By Lee C. Chipongian
The central bank does not see inflation rate breaking 6.0 percent for 2018, but it will likely peak in August with a “close” figure to July’s 5.7 percent, according to its highest-ranking official.
“We are not seeing six percent (inflation for August),” Bangko Sentral ng Pilipinas (BSP) Governor Nestor A. Espenilla Jr. told reporters on the sidelines of Friday’s “Philippine Economic Forum” hosted by the National Press Club of the Philippines.
Espenilla does not think inflation rate will reach seven percent either – in August or September – and reiterated what he has been saying for months that they see the highs reaching its peak in the third quarter this year before slowing down.
“We are not seeing seven percent (and) based on our forecast, we are not seeing six percent. It might be close to the last one (July’s 5.7 percent),” he said.
The BSP has raised policy rates by a total of 100 basis points so far for this year to rein in the elevated inflation expectations and to temper emerging second round effects.
During its August 9 Monetary Board policy meeting, the BSP readjusted its inflation forecasts to 4.9 for 2018 and 3.7 percent for next year, compared to previous estimates of 4.5 percent and 3.3 percent, respectively. For 2020, like in 2019, the forecast of 3.2 percent is within the two-four percent inflation target.
Espenilla once again reassured the public that they are committed to managing the inflation environment and are prepared to act when warranted. “We have left the door open for further action in case we have to as more data come in,” he said. For the first seven months, inflation averaged 4.5 percent. Inflation rose to 5.7 percent in July from 5.2 percent in June and 4.6 percent in May.
The BSP chief also addressed concerns over the possible impact of Turkey’s currency crisis which could add another level of volatility to the local peso.
Espenilla said the Turkish lira crisis brings another element to both the inflation and foreign exchange dynamics. “We hope that crisis will settle down so we don’t have to worry about. (Still) a lot can happen it can create instability of the exchange (market) … our peso can be affected.”
Espenilla said he sees plenty of possibilities if the Turkish lira “dives deeper into crisis” but that they will “prepare for the worst” while hoping the situation will eventually correct itself.
The Turkish lira has lost more than 35 percent vis-à-vis the US dollar, a result of a US-Turkey trade war on steel products and other items. Based on reports, this is all tangled up in a diplomatic disputes over the repatriation of an American evangelical pastor who was being held in Turkey.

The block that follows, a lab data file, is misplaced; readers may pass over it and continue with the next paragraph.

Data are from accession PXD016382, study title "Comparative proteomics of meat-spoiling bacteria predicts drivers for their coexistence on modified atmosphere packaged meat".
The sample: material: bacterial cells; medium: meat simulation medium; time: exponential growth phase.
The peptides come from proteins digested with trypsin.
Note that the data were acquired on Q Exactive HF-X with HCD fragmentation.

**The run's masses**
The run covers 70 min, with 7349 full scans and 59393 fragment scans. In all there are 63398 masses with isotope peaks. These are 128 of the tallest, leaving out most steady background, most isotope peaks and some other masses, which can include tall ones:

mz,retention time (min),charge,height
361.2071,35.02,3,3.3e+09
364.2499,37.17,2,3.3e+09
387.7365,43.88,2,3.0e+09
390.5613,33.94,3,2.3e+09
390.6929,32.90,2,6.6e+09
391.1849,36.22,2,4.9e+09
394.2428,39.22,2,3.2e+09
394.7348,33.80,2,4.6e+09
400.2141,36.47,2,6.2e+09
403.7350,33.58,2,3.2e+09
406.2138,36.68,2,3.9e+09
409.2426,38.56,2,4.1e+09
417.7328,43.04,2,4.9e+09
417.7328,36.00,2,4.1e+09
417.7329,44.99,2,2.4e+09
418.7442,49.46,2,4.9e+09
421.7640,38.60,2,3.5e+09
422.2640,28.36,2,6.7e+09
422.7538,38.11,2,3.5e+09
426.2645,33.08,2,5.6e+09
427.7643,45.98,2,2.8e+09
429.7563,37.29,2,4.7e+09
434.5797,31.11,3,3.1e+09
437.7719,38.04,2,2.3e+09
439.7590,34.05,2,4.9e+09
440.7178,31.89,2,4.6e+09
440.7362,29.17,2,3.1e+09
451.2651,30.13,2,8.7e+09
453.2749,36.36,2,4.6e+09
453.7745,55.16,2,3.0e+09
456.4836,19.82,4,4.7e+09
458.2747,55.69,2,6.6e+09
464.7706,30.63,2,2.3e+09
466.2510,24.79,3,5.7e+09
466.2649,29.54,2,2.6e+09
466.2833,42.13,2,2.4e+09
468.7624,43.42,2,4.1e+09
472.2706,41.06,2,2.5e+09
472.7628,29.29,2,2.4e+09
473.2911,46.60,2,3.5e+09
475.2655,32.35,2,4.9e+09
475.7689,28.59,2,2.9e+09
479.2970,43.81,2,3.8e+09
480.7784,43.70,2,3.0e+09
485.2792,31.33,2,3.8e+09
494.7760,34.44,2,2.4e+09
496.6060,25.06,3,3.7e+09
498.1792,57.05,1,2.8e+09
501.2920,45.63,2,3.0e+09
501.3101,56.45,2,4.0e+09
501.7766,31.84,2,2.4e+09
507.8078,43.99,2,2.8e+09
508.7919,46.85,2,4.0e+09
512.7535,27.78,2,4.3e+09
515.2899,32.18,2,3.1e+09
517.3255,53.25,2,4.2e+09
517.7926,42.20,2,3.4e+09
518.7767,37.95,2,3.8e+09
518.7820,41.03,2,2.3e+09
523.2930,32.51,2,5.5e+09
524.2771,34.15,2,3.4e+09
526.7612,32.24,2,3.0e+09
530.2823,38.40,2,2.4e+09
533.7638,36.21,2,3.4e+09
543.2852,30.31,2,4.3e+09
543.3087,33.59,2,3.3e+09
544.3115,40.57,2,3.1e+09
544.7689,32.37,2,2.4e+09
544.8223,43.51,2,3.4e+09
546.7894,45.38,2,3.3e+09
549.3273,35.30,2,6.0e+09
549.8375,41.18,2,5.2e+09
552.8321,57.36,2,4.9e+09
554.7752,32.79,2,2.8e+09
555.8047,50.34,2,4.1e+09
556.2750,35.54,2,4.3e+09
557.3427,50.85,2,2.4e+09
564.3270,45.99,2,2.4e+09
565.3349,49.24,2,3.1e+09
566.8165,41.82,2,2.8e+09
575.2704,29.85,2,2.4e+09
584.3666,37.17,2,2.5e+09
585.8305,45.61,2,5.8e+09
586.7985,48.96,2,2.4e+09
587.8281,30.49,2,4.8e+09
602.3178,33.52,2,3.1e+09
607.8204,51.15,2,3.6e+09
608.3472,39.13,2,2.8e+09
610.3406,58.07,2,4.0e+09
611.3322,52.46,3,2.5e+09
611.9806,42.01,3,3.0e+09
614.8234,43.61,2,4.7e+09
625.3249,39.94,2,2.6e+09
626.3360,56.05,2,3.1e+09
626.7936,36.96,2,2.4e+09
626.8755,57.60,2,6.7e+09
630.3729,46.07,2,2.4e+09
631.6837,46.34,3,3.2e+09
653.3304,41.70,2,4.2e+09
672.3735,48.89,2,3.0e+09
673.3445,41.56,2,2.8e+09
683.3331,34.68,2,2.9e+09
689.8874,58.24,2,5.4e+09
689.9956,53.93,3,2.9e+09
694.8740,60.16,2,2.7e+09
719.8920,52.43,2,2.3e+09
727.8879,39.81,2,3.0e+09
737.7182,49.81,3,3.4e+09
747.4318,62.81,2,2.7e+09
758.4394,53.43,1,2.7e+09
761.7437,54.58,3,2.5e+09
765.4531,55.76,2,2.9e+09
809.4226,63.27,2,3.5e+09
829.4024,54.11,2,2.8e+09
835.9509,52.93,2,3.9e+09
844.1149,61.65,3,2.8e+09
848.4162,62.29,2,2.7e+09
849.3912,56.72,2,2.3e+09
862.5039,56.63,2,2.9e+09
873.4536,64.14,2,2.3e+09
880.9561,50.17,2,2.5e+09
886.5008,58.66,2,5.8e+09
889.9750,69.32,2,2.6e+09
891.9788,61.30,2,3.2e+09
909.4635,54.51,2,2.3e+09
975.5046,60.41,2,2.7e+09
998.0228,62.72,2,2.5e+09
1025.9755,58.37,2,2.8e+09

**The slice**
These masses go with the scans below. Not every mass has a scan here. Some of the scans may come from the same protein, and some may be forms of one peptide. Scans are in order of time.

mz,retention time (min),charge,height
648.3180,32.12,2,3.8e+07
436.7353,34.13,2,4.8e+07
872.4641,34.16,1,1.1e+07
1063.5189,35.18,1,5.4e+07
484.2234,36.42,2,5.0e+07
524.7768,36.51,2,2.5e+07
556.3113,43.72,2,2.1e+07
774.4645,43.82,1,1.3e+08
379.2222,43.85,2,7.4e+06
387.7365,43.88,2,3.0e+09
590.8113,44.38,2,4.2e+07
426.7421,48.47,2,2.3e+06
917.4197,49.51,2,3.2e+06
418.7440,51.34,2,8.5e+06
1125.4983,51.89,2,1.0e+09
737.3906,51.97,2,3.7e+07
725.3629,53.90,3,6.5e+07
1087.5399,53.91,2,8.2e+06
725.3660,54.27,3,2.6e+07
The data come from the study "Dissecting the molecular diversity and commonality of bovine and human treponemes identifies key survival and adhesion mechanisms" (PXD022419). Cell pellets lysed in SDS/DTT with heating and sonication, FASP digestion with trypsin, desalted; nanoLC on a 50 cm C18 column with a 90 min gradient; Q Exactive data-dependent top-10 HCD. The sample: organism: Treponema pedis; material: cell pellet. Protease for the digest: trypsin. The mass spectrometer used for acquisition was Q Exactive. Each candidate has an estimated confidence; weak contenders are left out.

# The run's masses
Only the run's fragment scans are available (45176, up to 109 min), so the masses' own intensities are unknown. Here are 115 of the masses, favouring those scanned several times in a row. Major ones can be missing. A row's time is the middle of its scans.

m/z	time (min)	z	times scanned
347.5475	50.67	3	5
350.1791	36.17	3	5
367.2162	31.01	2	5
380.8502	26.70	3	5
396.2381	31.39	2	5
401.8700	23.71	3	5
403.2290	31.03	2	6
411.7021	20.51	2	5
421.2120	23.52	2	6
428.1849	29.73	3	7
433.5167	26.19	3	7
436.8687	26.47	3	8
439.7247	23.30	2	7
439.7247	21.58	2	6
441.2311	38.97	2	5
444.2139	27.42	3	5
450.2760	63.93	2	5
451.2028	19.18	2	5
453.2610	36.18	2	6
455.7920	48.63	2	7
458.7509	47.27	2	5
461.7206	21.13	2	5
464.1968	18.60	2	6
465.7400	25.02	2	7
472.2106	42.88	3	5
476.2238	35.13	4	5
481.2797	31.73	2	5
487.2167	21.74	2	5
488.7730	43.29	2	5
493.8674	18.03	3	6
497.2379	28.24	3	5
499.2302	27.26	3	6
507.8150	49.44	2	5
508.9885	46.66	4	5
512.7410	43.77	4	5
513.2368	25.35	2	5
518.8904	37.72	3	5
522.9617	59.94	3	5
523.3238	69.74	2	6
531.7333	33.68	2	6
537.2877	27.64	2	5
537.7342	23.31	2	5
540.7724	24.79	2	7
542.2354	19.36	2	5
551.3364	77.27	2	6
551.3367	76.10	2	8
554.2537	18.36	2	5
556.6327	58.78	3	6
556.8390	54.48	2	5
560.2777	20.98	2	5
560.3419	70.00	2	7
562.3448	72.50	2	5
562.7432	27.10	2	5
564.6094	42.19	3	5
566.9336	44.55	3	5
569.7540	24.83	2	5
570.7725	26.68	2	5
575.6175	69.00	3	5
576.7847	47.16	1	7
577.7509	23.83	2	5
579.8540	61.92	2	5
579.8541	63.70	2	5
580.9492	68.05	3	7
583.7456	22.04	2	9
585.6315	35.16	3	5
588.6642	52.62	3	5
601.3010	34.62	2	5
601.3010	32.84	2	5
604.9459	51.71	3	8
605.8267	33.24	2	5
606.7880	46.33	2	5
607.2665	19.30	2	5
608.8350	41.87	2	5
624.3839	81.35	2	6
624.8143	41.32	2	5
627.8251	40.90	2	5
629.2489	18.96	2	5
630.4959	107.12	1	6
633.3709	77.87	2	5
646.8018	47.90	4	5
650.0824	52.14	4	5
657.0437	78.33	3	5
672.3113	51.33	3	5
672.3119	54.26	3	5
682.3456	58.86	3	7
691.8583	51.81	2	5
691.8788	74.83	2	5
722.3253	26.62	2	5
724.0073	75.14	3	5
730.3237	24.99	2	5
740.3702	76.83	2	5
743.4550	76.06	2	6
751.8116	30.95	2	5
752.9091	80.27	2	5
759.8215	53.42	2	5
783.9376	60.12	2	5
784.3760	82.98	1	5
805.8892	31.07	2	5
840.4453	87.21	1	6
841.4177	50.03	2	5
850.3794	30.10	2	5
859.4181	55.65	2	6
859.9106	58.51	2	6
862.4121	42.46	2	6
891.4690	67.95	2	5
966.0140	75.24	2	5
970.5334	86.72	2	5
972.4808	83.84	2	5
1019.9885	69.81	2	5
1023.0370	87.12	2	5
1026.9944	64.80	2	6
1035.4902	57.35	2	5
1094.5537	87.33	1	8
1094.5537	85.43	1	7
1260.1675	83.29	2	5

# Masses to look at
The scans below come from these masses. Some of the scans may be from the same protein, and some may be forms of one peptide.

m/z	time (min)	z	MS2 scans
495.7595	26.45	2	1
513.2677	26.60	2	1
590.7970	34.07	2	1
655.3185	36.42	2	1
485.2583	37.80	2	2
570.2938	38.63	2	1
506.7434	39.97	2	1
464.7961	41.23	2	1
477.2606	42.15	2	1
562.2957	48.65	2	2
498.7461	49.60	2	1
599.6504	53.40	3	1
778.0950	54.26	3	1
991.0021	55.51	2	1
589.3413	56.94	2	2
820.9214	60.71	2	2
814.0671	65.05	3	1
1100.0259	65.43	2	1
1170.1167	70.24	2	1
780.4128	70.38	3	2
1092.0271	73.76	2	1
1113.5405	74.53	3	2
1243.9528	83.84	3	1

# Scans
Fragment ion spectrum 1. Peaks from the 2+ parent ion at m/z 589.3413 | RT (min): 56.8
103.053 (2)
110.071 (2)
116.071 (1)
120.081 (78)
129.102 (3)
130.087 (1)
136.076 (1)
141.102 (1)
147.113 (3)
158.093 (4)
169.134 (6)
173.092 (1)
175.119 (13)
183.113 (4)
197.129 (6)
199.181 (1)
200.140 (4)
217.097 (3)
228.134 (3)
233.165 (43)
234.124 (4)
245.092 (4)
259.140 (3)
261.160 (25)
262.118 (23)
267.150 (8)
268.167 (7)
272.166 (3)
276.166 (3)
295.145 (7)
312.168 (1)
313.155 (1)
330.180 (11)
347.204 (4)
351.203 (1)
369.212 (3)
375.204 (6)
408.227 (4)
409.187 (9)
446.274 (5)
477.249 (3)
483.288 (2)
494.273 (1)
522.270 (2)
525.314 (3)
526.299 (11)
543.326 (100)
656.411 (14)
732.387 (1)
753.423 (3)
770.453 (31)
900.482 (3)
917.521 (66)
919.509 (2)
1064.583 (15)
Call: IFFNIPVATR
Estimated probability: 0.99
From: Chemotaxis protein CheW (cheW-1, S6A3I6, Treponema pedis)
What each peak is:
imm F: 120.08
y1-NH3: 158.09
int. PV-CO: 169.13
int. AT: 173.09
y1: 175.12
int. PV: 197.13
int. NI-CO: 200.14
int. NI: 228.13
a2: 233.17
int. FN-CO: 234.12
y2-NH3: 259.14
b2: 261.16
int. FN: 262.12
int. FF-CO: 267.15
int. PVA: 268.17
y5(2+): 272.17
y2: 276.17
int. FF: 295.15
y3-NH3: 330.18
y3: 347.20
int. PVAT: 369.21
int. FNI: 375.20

Espenilla said they will continue to let market forces dictate the peso-US dollar exchange rate but they are allowed to intervene in times of excessive volatility. He has often noted that the inflation-exchange rate dynamics are changing, although the pass-through effect has diminished over time.
“Starting in the second quarter 2018, we note that (inflation) forecasts have shifted higher over the policy horizon. Upside risks also continue to dominate the inflation outlook. Meanwhile, inflation expectations remain elevated. We also recognize that sustained pressures on the peso could adversely affect inflation expectations,” said Espenilla. The BSP responded by raising policy rates last May, June and August.
The peso at the mid-P53 level versus the greenback has depreciated by almost seven percent since 2018 started, mainly because the US dollar is strong on rising US rates and market concerns over global trade wars and higher prices of international oil which are driving up inflation not only in the Philippines but across all other economies.
The BSP has been on an aggressive signalling of monetary response since late July. While raising rates is not directly to impact the exchange rate, on Friday Espenilla said they are maintaining a “flexible and market-determined exchange rate which allows us to conduct independent monetary policy focused on assessment of domestic conditions (and promotes) our resilience against external shocks.”
Espenilla added that the “recent depreciation of the peso is attributed to both fundamental and non-fundamental factors.” These fundamental factors, he said, include: higher demand for imports of capital goods, raw materials and intermediate products in support of our growing economy; and dollar debt repayments, prepayments, and outward investments.
“Meanwhile, non-fundamental factors reflect various market sentiments over domestic and external developments adding more pressure on the peso,” he added. “We remain confident that the Philippine economy’s solid fundamentals will lend support to our flexible peso.”